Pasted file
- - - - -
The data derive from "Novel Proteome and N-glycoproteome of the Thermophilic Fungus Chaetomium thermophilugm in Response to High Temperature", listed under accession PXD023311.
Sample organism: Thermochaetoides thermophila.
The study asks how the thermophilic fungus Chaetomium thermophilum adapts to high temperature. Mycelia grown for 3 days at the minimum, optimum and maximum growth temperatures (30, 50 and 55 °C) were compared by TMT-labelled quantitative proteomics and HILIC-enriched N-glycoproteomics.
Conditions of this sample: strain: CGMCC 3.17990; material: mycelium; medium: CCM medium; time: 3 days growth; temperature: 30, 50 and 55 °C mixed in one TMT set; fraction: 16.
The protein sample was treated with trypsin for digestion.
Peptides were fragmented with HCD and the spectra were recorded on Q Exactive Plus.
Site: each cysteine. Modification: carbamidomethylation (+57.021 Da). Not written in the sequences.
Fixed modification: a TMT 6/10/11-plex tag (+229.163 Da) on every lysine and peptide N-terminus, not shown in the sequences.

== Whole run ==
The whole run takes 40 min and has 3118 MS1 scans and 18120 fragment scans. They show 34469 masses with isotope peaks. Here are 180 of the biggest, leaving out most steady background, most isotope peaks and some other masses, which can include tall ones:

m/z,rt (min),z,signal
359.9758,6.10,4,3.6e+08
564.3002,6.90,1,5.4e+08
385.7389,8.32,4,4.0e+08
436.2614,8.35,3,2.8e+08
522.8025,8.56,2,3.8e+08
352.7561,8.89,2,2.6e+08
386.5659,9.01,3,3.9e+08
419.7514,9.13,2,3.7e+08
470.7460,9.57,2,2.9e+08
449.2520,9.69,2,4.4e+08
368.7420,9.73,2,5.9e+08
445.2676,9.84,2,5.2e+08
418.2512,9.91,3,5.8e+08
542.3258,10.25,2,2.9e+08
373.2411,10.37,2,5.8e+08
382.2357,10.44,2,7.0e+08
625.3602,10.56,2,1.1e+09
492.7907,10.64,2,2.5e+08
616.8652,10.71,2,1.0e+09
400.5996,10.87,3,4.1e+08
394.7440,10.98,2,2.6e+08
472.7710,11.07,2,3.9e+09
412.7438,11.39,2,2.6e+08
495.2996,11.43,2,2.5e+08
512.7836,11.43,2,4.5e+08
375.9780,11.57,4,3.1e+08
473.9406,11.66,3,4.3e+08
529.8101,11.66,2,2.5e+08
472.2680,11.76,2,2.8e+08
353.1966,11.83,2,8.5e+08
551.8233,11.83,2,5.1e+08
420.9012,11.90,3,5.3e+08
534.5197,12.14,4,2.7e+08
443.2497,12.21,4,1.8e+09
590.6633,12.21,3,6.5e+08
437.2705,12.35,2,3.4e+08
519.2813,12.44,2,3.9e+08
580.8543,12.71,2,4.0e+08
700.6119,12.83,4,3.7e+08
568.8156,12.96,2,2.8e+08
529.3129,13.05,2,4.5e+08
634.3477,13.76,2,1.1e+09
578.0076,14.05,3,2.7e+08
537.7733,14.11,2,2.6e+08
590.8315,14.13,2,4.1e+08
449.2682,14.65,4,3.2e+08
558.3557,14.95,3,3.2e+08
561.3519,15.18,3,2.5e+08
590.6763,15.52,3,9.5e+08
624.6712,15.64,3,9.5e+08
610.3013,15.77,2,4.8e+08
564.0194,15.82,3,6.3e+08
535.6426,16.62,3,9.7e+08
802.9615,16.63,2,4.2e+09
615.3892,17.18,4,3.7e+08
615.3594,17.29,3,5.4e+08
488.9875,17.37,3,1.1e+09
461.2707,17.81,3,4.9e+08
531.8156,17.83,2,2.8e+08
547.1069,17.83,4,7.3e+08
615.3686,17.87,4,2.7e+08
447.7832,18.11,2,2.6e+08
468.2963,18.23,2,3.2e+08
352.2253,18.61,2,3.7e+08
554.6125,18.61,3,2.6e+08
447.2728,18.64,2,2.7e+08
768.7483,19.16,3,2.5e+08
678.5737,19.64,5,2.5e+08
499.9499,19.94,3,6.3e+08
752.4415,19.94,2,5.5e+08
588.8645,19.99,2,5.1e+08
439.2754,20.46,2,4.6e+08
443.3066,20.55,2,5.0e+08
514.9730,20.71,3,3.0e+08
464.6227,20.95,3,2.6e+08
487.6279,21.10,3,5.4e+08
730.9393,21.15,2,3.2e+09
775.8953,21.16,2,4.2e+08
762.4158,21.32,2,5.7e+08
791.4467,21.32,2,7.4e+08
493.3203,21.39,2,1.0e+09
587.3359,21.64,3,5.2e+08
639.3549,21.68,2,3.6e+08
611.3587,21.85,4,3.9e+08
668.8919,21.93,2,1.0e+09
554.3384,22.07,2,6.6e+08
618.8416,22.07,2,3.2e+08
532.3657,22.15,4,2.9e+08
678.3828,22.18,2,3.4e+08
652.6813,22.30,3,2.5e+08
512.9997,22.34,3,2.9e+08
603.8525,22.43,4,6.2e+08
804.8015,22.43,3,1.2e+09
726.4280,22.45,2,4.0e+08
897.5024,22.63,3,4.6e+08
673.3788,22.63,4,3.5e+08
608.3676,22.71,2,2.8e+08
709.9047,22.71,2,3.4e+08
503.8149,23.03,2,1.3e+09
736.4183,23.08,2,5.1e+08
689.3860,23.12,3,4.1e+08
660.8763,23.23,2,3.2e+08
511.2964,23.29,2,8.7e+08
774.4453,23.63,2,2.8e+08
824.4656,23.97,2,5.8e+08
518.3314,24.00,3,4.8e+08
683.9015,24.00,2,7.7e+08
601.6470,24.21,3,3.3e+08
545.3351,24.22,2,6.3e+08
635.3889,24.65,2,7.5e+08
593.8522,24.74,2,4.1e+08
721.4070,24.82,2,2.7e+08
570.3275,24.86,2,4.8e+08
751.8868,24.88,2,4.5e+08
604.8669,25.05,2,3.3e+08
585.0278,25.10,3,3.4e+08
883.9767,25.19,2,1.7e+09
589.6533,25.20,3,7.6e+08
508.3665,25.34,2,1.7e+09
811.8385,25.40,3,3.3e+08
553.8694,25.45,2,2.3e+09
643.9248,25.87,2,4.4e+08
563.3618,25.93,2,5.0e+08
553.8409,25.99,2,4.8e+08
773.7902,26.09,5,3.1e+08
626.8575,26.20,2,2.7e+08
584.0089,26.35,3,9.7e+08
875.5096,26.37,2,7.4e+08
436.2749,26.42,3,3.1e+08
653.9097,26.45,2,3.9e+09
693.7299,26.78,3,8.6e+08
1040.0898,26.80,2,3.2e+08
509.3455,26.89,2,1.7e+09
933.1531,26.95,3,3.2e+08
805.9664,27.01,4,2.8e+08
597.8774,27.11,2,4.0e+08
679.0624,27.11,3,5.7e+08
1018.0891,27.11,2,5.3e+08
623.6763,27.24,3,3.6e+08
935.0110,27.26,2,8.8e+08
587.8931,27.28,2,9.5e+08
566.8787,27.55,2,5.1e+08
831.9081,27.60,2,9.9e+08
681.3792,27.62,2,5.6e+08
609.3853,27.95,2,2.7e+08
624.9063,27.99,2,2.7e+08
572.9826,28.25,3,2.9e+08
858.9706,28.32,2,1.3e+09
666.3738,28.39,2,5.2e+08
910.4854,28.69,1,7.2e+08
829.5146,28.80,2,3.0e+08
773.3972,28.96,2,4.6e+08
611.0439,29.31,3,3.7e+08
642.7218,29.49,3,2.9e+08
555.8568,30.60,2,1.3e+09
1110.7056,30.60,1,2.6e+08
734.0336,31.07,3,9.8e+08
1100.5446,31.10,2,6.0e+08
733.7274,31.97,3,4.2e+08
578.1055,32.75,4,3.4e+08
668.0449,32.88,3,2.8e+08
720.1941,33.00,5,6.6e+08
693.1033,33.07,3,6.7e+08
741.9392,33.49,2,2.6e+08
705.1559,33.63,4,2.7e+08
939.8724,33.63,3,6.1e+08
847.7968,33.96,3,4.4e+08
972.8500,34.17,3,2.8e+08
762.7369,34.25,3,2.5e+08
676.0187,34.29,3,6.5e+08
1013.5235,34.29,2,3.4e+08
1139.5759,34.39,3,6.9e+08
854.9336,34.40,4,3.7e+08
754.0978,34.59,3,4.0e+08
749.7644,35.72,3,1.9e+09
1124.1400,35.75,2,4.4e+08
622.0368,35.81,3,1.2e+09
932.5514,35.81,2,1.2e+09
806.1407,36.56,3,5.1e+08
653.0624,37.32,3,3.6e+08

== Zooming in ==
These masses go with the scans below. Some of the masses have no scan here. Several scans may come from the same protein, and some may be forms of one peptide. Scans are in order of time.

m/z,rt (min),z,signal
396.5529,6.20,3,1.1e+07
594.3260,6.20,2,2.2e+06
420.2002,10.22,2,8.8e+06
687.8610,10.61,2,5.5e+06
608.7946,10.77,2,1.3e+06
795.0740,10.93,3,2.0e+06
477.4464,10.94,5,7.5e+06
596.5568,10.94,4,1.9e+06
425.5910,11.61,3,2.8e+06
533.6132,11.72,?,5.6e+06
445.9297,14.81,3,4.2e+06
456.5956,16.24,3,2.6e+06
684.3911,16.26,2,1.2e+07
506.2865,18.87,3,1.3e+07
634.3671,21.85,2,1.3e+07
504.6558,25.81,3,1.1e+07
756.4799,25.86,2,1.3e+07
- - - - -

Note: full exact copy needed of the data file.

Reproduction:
The data derive from "Novel Proteome and N-glycoproteome of the Thermophilic Fungus Chaetomium thermophilugm in Response to High Temperature", listed under accession PXD023311.
Sample organism: Thermochaetoides thermophila.
The study asks how the thermophilic fungus Chaetomium thermophilum adapts to high temperature. Mycelia grown for 3 days at the minimum, optimum and maximum growth temperatures (30, 50 and 55 °C) were compared by TMT-labelled quantitative proteomics and HILIC-enriched N-glycoproteomics.
Conditions of this sample: strain: CGMCC 3.17990; material: mycelium; medium: CCM medium; time: 3 days growth; temperature: 30, 50 and 55 °C mixed in one TMT set; fraction: 16.
The protein sample was treated with trypsin for digestion.
Peptides were fragmented with HCD and the spectra were recorded on Q Exactive Plus.
Site: each cysteine. Modification: carbamidomethylation (+57.021 Da). Not written in the sequences.
Fixed modification: a TMT 6/10/11-plex tag (+229.163 Da) on every lysine and peptide N-terminus, not shown in the sequences.

== Whole run ==
The whole run takes 40 min and has 3118 MS1 scans and 18120 fragment scans. They show 34469 masses with isotope peaks. Here are 180 of the biggest, leaving out most steady background, most isotope peaks and some other masses, which can include tall ones:

m/z,rt (min),z,signal
359.9758,6.10,4,3.6e+08
564.3002,6.90,1,5.4e+08
385.7389,8.32,4,4.0e+08
436.2614,8.35,3,2.8e+08
522.8025,8.56,2,3.8e+08
352.7561,8.89,2,2.6e+08
386.5659,9.01,3,3.9e+08
419.7514,9.13,2,3.7e+08
470.7460,9.57,2,2.9e+08
449.2520,9.69,2,4.4e+08
368.7420,9.73,2,5.9e+08
445.2676,9.84,2,5.2e+08
418.2512,9.91,3,5.8e+08
542.3258,10.25,2,2.9e+08
373.2411,10.37,2,5.8e+08
382.2357,10.44,2,7.0e+08
625.3602,10.56,2,1.1e+09
492.7907,10.64,2,2.5e+08
616.8652,10.71,2,1.0e+09
400.5996,10.87,3,4.1e+08
394.7440,10.98,2,2.6e+08
472.7710,11.07,2,3.9e+09
412.7438,11.39,2,2.6e+08
495.2996,11.43,2,2.5e+08
512.7836,11.43,2,4.5e+08
375.9780,11.57,4,3.1e+08
473.9406,11.66,3,4.3e+08
529.8101,11.66,2,2.5e+08
472.2680,11.76,2,2.8e+08
353.1966,11.83,2,8.5e+08
551.8233,11.83,2,5.1e+08
420.9012,11.90,3,5.3e+08
534.5197,12.14,4,2.7e+08
443.2497,12.21,4,1.8e+09
590.6633,12.21,3,6.5e+08
437.2705,12.35,2,3.4e+08
519.2813,12.44,2,3.9e+08
580.8543,12.71,2,4.0e+08
700.6119,12.83,4,3.7e+08
568.8156,12.96,2,2.8e+08
529.3129,13.05,2,4.5e+08
634.3477,13.76,2,1.1e+09
578.0076,14.05,3,2.7e+08
537.7733,14.11,2,2.6e+08
590.8315,14.13,2,4.1e+08
449.2682,14.65,4,3.2e+08
558.3557,14.95,3,3.2e+08
561.3519,15.18,3,2.5e+08
590.6763,15.52,3,9.5e+08
624.6712,15.64,3,9.5e+08
610.3013,15.77,2,4.8e+08
564.0194,15.82,3,6.3e+08
535.6426,16.62,3,9.7e+08
802.9615,16.63,2,4.2e+09
615.3892,17.18,4,3.7e+08
615.3594,17.29,3,5.4e+08
488.9875,17.37,3,1.1e+09
461.2707,17.81,3,4.9e+08
531.8156,17.83,2,2.8e+08
547.1069,17.83,4,7.3e+08
615.3686,17.87,4,2.7e+08
447.7832,18.11,2,2.6e+08
468.2963,18.23,2,3.2e+08
352.2253,18.61,2,3.7e+08
554.6125,18.61,3,2.6e+08
447.2728,18.64,2,2.7e+08
768.7483,19.16,3,2.5e+08
678.5737,19.64,5,2.5e+08
499.9499,19.94,3,6.3e+08
752.4415,19.94,2,5.5e+08
588.8645,19.99,2,5.1e+08
439.2754,20.46,2,4.6e+08
443.3066,20.55,2,5.0e+08
514.9730,20.71,3,3.0e+08
464.6227,20.95,3,2.6e+08
487.6279,21.10,3,5.4e+08
730.9393,21.15,2,3.2e+09
775.8953,21.16,2,4.2e+08
762.4158,21.32,2,5.7e+08
791.4467,21.32,2,7.4e+08
493.3203,21.39,2,1.0e+09
587.3359,21.64,3,5.2e+08
639.3549,21.68,2,3.6e+08
611.3587,21.85,4,3.9e+08
668.8919,21.93,2,1.0e+09
554.3384,22.07,2,6.6e+08
618.8416,22.07,2,3.2e+08
532.3657,22.15,4,2.9e+08
678.3828,22.18,2,3.4e+08
652.6813,22.30,3,2.5e+08
512.9997,22.34,3,2.9e+08
603.8525,22.43,4,6.2e+08
804.8015,22.43,3,1.2e+09
726.4280,22.45,2,4.0e+08
897.5024,22.63,3,4.6e+08
673.3788,22.63,4,3.5e+08
608.3676,22.71,2,2.8e+08
709.9047,22.71,2,3.4e+08
503.8149,23.03,2,1.3e+09
736.4183,23.08,2,5.1e+08
689.3860,23.12,3,4.1e+08
660.8763,23.23,2,3.2e+08
511.2964,23.29,2,8.7e+08
774.4453,23.63,2,2.8e+08
824.4656,23.97,2,5.8e+08
518.3314,24.00,3,4.8e+08
683.9015,24.00,2,7.7e+08
601.6470,24.21,3,3.3e+08
545.3351,24.22,2,6.3e+08
635.3889,24.65,2,7.5e+08
593.8522,24.74,2,4.1e+08
721.4070,24.82,2,2.7e+08
570.3275,24.86,2,4.8e+08
751.8868,24.88,2,4.5e+08
604.8669,25.05,2,3.3e+08
585.0278,25.10,3,3.4e+08
883.9767,25.19,2,1.7e+09
589.6533,25.20,3,7.6e+08
508.3665,25.34,2,1.7e+09
811.8385,25.40,3,3.3e+08
553.8694,25.45,2,2.3e+09
643.9248,25.87,2,4.4e+08
563.3618,25.93,2,5.0e+08
553.8409,25.99,2,4.8e+08
773.7902,26.09,5,3.1e+08
626.8575,26.20,2,2.7e+08
584.0089,26.35,3,9.7e+08
875.5096,26.37,2,7.4e+08
436.2749,26.42,3,3.1e+08
653.9097,26.45,2,3.9e+09
693.7299,26.78,3,8.6e+08
1040.0898,26.80,2,3.2e+08
509.3455,26.89,2,1.7e+09
933.1531,26.95,3,3.2e+08
805.9664,27.01,4,2.8e+08
597.8774,27.11,2,4.0e+08
679.0624,27.11,3,5.7e+08
1018.0891,27.11,2,5.3e+08
623.6763,27.24,3,3.6e+08
935.0110,27.26,2,8.8e+08
587.8931,27.28,2,9.5e+08
566.8787,27.55,2,5.1e+08
831.9081,27.60,2,9.9e+08
681.3792,27.62,2,5.6e+08
609.3853,27.95,2,2.7e+08
624.9063,27.99,2,2.7e+08
572.9826,28.25,3,2.9e+08
858.9706,28.32,2,1.3e+09
666.3738,28.39,2,5.2e+08
910.4854,28.69,1,7.2e+08
829.5146,28.80,2,3.0e+08
773.3972,28.96,2,4.6e+08
611.0439,29.31,3,3.7e+08
642.7218,29.49,3,2.9e+08
555.8568,30.60,2,1.3e+09
1110.7056,30.60,1,2.6e+08
734.0336,31.07,3,9.8e+08
1100.5446,31.10,2,6.0e+08
733.7274,31.97,3,4.2e+08
578.1055,32.75,4,3.4e+08
668.0449,32.88,3,2.8e+08
720.1941,33.00,5,6.6e+08
693.1033,33.07,3,6.7e+08
741.9392,33.49,2,2.6e+08
705.1559,33.63,4,2.7e+08
939.8724,33.63,3,6.1e+08
847.7968,33.96,3,4.4e+08
972.8500,34.17,3,2.8e+08
762.7369,34.25,3,2.5e+08
676.0187,34.29,3,6.5e+08
1013.5235,34.29,2,3.4e+08
1139.5759,34.39,3,6.9e+08
854.9336,34.40,4,3.7e+08
754.0978,34.59,3,4.0e+08
749.7644,35.72,3,1.9e+09
1124.1400,35.75,2,4.4e+08
622.0368,35.81,3,1.2e+09
932.5514,35.81,2,1.2e+09
806.1407,36.56,3,5.1e+08
653.0624,37.32,3,3.6e+08

== Zooming in ==
These masses go with the scans below. Some of the masses have no scan here. Several scans may come from the same protein, and some may be forms of one peptide. Scans are in order of time.

m/z,rt (min),z,signal
396.5529,6.20,3,1.1e+07
594.3260,6.20,2,2.2e+06
420.2002,10.22,2,8.8e+06
687.8610,10.61,2,5.5e+06
608.7946,10.77,2,1.3e+06
795.0740,10.93,3,2.0e+06
477.4464,10.94,5,7.5e+06
596.5568,10.94,4,1.9e+06
425.5910,11.61,3,2.8e+06
533.6132,11.72,?,5.6e+06
445.9297,14.81,3,4.2e+06
456.5956,16.24,3,2.6e+06
684.3911,16.26,2,1.2e+07
506.2865,18.87,3,1.3e+07
634.3671,21.85,2,1.3e+07
504.6558,25.81,3,1.1e+07
756.4799,25.86,2,1.3e+07